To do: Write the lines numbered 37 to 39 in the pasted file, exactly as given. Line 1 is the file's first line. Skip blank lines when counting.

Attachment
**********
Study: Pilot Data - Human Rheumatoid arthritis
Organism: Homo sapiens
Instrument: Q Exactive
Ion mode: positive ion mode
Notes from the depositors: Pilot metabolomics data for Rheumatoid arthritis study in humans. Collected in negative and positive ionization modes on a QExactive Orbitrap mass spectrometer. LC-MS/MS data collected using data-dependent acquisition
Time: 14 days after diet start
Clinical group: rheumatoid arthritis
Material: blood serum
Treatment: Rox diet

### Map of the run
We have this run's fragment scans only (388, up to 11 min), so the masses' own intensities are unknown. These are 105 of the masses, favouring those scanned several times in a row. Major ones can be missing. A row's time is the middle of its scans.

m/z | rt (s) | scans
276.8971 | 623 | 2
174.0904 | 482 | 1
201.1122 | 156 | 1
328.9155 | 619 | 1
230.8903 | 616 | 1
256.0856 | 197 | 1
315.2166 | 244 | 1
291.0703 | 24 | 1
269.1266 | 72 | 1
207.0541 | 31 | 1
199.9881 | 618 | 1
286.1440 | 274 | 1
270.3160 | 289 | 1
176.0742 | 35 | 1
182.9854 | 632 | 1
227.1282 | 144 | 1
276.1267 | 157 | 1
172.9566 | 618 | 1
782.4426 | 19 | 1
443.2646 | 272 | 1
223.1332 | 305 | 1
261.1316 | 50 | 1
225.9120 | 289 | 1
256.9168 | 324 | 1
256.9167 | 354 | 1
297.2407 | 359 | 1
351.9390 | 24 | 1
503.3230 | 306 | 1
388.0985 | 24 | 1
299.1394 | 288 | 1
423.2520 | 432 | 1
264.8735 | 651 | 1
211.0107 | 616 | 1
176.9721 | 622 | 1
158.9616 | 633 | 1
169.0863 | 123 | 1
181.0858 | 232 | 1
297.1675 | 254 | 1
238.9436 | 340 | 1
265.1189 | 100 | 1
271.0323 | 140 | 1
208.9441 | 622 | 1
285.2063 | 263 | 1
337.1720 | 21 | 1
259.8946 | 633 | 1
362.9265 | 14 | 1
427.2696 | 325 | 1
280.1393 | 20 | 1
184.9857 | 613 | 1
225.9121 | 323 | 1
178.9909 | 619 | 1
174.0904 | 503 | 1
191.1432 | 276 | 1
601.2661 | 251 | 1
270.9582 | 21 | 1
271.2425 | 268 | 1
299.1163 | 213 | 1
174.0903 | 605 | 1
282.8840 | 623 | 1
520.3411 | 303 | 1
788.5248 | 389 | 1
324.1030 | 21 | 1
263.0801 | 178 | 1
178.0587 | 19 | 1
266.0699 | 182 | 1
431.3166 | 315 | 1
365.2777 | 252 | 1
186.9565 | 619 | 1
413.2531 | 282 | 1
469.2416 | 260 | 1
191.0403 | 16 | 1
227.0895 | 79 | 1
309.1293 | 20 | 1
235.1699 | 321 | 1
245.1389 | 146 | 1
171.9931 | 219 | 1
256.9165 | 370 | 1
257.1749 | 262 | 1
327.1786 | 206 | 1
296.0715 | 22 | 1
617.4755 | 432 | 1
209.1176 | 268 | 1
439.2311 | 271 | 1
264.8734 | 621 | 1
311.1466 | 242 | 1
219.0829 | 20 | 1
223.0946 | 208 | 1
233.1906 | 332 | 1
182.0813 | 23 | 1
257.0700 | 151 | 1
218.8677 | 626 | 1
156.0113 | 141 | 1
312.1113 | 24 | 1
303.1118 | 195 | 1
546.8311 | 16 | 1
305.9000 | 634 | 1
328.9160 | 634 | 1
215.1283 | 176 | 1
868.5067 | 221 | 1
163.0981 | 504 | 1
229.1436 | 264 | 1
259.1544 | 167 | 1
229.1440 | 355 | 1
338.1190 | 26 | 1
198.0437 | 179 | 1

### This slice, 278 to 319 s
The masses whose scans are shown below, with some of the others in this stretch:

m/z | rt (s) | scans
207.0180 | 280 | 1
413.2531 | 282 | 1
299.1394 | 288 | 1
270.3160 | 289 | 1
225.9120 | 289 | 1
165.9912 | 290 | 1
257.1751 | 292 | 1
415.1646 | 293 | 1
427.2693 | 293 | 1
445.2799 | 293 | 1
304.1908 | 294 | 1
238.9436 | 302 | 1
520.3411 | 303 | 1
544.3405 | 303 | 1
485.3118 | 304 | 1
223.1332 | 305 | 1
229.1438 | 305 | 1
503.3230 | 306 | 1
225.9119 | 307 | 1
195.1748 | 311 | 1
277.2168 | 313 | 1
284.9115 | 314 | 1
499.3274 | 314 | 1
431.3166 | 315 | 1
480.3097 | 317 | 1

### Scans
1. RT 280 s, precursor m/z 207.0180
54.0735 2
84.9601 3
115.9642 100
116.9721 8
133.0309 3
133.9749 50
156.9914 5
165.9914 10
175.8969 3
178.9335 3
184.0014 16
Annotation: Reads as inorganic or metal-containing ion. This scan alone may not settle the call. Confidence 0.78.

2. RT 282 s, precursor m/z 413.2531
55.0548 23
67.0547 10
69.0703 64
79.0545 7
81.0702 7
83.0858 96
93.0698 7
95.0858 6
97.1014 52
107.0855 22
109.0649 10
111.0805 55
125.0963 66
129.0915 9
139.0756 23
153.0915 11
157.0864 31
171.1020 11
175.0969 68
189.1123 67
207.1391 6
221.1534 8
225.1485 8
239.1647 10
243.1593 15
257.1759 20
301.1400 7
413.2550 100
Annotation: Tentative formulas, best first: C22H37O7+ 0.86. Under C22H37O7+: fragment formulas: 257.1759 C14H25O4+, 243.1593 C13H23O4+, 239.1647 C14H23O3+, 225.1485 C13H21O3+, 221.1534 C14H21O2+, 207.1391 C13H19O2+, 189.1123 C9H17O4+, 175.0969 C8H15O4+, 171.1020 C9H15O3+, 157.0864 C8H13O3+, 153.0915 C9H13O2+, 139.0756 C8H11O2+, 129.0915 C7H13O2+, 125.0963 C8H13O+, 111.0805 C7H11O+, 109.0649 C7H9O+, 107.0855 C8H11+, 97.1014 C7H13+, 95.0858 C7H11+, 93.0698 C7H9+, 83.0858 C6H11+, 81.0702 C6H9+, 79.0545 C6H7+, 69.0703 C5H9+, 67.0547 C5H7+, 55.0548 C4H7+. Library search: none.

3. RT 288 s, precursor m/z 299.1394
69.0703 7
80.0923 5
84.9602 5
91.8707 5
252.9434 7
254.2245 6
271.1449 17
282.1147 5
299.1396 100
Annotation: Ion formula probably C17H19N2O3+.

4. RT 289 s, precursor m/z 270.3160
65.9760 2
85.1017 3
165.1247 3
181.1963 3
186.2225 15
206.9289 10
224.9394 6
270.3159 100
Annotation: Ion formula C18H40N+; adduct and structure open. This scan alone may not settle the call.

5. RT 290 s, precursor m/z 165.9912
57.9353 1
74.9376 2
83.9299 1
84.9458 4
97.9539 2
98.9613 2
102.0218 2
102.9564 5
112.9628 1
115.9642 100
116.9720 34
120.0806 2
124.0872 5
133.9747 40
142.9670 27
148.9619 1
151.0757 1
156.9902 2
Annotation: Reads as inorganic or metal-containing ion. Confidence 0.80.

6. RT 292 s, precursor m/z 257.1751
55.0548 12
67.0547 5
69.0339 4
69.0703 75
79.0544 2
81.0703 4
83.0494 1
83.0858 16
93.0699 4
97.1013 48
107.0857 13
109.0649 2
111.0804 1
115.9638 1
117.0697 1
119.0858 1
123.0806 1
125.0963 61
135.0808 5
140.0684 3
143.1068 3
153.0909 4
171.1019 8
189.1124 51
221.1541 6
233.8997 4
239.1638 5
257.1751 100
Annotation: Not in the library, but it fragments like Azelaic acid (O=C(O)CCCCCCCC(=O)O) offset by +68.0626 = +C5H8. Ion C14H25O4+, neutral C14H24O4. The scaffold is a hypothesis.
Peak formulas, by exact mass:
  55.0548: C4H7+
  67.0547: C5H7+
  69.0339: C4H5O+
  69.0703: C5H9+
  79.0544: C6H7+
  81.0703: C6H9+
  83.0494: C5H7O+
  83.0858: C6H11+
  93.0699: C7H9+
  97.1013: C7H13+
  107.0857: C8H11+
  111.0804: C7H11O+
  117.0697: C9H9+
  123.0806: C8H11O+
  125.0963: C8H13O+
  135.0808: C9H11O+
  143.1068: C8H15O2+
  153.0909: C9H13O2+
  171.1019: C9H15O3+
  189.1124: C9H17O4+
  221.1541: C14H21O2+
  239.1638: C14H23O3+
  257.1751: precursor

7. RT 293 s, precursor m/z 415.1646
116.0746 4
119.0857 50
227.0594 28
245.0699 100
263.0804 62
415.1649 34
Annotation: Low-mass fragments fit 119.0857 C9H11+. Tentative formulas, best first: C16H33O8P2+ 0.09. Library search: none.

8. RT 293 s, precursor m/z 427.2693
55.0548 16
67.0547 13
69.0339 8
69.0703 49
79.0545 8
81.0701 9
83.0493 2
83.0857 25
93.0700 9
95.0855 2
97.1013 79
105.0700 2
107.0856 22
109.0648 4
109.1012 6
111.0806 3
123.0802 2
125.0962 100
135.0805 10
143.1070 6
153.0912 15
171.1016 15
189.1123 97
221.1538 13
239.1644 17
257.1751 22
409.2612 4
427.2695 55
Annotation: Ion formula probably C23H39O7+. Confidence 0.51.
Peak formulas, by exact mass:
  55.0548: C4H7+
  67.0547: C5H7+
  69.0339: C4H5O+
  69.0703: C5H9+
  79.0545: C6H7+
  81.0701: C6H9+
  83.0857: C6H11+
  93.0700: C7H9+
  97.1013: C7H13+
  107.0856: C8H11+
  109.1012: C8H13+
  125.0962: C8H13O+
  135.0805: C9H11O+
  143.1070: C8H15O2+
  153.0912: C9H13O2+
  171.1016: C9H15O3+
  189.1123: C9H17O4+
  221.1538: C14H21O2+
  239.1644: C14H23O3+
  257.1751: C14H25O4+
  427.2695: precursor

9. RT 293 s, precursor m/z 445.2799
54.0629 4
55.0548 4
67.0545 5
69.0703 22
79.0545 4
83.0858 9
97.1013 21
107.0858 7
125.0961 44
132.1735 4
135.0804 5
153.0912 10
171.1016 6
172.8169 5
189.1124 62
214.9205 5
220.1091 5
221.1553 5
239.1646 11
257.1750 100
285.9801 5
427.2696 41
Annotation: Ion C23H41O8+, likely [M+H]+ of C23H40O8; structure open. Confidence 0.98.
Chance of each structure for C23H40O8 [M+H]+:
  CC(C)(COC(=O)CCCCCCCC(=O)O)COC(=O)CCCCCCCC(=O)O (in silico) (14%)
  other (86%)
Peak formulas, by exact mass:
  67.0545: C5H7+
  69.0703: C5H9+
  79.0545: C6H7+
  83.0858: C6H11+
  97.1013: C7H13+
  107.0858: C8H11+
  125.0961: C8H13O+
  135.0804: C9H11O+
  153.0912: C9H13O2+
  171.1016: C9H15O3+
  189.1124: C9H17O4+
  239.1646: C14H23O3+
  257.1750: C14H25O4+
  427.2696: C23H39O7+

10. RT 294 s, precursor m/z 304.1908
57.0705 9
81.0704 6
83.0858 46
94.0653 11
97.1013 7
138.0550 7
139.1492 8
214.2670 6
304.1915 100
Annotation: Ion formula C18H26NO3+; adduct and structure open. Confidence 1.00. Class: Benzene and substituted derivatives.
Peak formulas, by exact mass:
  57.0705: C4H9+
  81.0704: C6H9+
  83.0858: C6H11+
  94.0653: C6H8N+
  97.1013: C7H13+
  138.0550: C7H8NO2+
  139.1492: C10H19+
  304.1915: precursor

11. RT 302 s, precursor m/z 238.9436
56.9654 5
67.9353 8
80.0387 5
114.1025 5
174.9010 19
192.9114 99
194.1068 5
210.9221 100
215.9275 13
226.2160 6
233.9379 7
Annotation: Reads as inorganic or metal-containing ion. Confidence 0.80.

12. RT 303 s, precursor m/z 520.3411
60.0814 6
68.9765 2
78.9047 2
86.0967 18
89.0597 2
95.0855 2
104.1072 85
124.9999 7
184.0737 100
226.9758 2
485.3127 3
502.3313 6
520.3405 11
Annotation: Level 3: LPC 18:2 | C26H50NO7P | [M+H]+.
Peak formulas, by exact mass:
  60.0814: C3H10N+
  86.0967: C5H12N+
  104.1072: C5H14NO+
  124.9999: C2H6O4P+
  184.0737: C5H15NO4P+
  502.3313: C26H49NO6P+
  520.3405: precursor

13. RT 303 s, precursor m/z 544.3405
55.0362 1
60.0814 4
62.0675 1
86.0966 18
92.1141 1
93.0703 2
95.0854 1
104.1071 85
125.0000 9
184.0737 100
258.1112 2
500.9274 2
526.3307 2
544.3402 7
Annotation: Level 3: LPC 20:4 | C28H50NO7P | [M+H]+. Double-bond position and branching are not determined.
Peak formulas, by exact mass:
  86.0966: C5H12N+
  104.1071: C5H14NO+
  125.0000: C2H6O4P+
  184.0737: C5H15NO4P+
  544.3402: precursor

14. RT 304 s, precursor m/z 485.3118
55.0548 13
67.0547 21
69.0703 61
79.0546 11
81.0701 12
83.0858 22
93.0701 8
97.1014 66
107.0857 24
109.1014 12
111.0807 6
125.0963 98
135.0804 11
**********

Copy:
256.9167 | 354 | 1
297.2407 | 359 | 1
351.9390 | 24 | 1